We can rarely predict from whence our 15 minutes of fame will arise, and I certainly did not expect Alaska Airlines inflight magazine would be featuring my greywater work. But I’m glad to get even a few small words out about greywater and ecological design to thousands of captive passengers at 30,000 feet. I am interviewed, albeit briefly, in an article about the design/build philosophy that features many great folks from the Yestermorrow community, including Matt Wolpe of Just Fine Design/Build, whose creativity, productivity, and social engagement totally inspires me.
My part of the article, authored by Joe Follansbee, goes something like this:
While conventional architects or builders may walk a site several times and figure out a way to shape the site to the context, some design-build advocates will study the site’s ecology, including the flow of water in and around the site, and the microclimates created by climate and vegetation.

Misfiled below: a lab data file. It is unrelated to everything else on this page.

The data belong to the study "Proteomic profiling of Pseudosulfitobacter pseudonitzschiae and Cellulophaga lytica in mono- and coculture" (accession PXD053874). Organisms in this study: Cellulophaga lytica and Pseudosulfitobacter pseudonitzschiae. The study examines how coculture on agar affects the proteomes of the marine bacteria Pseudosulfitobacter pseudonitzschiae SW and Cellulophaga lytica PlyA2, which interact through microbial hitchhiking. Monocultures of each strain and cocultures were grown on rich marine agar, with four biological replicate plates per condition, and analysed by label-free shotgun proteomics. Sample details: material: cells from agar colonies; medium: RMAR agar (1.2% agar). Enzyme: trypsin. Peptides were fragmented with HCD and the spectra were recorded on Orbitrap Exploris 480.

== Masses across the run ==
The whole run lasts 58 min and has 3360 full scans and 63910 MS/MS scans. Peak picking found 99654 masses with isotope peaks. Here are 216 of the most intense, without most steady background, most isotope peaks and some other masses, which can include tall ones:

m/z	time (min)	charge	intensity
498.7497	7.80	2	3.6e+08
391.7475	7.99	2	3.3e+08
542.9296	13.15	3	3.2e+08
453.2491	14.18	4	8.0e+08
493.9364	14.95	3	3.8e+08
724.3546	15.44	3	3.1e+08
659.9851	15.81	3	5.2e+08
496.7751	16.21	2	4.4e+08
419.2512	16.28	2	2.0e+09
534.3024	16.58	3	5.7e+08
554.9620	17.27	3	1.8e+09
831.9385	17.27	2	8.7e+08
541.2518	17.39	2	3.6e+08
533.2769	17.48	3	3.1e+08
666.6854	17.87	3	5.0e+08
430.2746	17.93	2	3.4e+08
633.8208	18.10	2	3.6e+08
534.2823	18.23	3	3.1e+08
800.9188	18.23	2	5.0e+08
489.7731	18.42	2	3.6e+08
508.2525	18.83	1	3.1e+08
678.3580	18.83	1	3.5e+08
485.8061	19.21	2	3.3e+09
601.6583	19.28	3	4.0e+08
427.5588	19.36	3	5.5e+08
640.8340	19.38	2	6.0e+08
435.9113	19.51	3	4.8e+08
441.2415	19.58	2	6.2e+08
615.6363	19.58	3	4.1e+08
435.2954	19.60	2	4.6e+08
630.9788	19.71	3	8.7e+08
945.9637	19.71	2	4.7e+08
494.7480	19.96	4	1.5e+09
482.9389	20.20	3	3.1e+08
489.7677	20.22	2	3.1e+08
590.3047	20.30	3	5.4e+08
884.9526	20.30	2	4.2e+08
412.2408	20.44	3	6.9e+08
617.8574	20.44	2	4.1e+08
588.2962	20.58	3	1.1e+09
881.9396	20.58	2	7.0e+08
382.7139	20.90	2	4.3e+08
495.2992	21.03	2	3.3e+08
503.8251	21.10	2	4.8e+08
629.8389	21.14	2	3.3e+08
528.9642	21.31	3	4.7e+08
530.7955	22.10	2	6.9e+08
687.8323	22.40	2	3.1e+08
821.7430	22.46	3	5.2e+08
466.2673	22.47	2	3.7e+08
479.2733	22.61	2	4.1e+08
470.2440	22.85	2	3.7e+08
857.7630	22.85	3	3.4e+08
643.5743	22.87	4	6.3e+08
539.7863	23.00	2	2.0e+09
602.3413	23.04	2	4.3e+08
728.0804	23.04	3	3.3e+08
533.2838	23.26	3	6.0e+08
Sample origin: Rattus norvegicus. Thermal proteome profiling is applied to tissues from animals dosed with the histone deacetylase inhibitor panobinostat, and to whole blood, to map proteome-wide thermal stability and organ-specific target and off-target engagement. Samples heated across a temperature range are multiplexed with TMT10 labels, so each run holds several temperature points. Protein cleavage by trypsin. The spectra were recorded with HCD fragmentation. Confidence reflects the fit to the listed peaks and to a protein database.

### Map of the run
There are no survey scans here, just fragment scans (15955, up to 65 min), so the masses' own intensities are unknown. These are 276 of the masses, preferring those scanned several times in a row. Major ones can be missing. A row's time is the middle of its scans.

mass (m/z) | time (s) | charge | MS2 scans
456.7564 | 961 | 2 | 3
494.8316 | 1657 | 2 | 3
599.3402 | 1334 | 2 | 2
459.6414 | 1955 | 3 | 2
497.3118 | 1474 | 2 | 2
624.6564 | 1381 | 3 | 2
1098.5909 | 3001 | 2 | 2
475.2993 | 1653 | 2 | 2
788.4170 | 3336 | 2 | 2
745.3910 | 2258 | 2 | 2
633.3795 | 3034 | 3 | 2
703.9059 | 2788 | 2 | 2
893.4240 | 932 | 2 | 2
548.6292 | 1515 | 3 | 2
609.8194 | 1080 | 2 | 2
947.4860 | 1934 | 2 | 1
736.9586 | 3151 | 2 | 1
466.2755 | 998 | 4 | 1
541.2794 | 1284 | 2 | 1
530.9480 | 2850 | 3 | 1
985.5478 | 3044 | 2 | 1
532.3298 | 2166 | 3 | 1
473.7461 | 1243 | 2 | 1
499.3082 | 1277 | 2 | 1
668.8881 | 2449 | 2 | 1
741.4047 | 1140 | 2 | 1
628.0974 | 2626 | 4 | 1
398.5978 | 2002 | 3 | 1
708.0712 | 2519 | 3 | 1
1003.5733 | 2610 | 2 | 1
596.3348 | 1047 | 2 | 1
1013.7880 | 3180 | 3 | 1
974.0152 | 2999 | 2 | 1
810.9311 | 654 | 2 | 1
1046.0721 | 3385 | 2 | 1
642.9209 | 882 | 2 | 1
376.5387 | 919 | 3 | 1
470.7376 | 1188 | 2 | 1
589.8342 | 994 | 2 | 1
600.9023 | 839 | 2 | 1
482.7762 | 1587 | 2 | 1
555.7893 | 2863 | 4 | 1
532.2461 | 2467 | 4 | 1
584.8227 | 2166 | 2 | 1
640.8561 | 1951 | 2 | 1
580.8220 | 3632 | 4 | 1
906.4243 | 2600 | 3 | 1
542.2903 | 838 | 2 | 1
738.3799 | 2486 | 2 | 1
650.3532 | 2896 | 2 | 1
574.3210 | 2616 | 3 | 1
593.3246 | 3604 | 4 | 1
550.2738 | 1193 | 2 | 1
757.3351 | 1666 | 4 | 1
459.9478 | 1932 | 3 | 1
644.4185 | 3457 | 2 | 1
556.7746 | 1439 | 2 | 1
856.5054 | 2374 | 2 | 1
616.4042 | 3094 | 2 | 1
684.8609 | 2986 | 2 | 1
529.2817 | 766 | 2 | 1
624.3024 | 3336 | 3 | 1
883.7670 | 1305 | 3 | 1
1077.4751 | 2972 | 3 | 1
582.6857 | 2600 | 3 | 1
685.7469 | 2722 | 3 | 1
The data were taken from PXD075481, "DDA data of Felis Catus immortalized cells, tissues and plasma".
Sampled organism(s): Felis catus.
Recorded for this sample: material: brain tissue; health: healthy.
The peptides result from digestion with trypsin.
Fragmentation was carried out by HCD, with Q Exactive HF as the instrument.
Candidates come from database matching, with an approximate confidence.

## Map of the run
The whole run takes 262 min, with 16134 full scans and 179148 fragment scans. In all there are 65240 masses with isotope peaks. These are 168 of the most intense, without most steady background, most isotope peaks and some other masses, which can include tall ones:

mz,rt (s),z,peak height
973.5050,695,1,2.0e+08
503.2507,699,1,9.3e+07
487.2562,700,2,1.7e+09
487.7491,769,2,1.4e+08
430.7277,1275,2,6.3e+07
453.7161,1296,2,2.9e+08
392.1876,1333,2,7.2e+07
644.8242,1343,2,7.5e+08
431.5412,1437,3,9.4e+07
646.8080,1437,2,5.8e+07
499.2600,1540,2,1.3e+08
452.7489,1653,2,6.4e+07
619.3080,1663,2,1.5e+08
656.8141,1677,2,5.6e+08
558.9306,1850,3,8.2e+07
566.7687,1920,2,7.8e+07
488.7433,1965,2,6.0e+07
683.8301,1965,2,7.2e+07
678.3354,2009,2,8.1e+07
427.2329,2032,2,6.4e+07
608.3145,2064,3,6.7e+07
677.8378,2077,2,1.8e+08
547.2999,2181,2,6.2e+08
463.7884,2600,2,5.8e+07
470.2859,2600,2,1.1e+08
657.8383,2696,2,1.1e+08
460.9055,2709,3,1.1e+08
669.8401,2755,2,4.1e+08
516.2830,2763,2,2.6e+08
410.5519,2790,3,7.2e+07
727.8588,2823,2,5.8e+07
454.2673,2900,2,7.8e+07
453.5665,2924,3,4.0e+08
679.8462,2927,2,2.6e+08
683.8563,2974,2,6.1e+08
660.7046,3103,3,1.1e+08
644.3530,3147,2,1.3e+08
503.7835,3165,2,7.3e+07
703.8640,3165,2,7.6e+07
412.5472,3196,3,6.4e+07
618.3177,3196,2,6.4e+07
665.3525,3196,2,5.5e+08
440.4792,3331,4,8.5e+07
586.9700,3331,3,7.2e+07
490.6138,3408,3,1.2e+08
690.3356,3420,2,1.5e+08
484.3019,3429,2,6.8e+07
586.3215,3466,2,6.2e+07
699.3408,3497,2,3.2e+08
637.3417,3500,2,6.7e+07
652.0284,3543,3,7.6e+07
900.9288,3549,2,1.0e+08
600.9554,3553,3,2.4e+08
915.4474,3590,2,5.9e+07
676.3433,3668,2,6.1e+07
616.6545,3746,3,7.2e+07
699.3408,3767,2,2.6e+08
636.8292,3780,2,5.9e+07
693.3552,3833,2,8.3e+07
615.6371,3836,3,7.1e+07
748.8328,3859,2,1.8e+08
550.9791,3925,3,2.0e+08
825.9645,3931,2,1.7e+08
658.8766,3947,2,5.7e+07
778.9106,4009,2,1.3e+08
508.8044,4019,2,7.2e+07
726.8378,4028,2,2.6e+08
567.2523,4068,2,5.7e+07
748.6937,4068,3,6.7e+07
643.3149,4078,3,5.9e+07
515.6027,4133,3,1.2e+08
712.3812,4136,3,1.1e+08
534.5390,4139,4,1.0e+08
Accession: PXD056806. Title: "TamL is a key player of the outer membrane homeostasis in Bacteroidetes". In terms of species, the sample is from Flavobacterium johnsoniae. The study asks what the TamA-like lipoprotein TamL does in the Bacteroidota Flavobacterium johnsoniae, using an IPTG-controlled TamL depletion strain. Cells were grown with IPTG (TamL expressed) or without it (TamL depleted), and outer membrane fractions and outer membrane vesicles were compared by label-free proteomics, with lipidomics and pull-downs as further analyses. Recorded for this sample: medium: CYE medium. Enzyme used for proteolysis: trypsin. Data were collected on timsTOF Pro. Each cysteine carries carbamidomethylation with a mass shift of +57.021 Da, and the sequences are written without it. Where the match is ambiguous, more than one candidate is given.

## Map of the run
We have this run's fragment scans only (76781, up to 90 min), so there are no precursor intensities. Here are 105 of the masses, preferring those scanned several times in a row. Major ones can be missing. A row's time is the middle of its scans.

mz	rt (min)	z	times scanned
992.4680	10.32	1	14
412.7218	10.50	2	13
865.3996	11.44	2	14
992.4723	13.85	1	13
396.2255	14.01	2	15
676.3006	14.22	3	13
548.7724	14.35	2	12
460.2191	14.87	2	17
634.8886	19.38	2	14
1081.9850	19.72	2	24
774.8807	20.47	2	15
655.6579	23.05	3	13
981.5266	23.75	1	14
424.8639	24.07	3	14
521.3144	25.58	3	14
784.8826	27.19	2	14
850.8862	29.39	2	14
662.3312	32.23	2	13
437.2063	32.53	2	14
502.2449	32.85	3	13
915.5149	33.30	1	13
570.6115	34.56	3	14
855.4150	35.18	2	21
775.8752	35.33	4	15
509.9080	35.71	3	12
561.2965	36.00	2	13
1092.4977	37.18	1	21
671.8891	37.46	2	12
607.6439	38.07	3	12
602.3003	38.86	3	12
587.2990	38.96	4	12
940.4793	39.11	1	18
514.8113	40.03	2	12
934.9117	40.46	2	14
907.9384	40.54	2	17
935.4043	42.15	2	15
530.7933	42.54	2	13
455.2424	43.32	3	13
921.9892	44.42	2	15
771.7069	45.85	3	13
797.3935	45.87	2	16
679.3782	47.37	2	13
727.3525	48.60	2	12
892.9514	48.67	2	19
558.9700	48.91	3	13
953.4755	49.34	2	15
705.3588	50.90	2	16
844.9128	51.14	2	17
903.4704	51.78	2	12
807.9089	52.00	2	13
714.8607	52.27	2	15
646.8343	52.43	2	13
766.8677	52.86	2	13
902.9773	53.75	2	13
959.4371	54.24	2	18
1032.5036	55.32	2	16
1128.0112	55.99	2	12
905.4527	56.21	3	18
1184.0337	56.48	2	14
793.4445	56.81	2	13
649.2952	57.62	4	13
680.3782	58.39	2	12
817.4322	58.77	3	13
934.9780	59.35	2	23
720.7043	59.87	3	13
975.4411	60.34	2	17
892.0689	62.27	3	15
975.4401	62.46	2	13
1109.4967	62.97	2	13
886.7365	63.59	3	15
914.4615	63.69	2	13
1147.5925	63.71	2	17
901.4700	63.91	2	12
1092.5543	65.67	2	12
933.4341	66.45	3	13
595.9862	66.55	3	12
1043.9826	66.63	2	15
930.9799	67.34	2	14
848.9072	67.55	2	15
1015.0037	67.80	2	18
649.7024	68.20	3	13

That’s the attitude of Malena Marvin, an outdoor educator and consultant who also designs gray water systems in Ashland, Oregon. “Gray water” is used water from sinks, showers, and baths that is clean enough for other purposes, primarily irrigation.
Marvin advocates for a detailed analysis of the site, down to the soil type and climate patterns. Ideally, a good structural design has little impact on the environment, and may even enhance local natural processes.
Furthermore, Marvin argues that architects should spend as much time as possible outdoors. “We need people who are ecologically fluent, which has to be learned outside,” she says.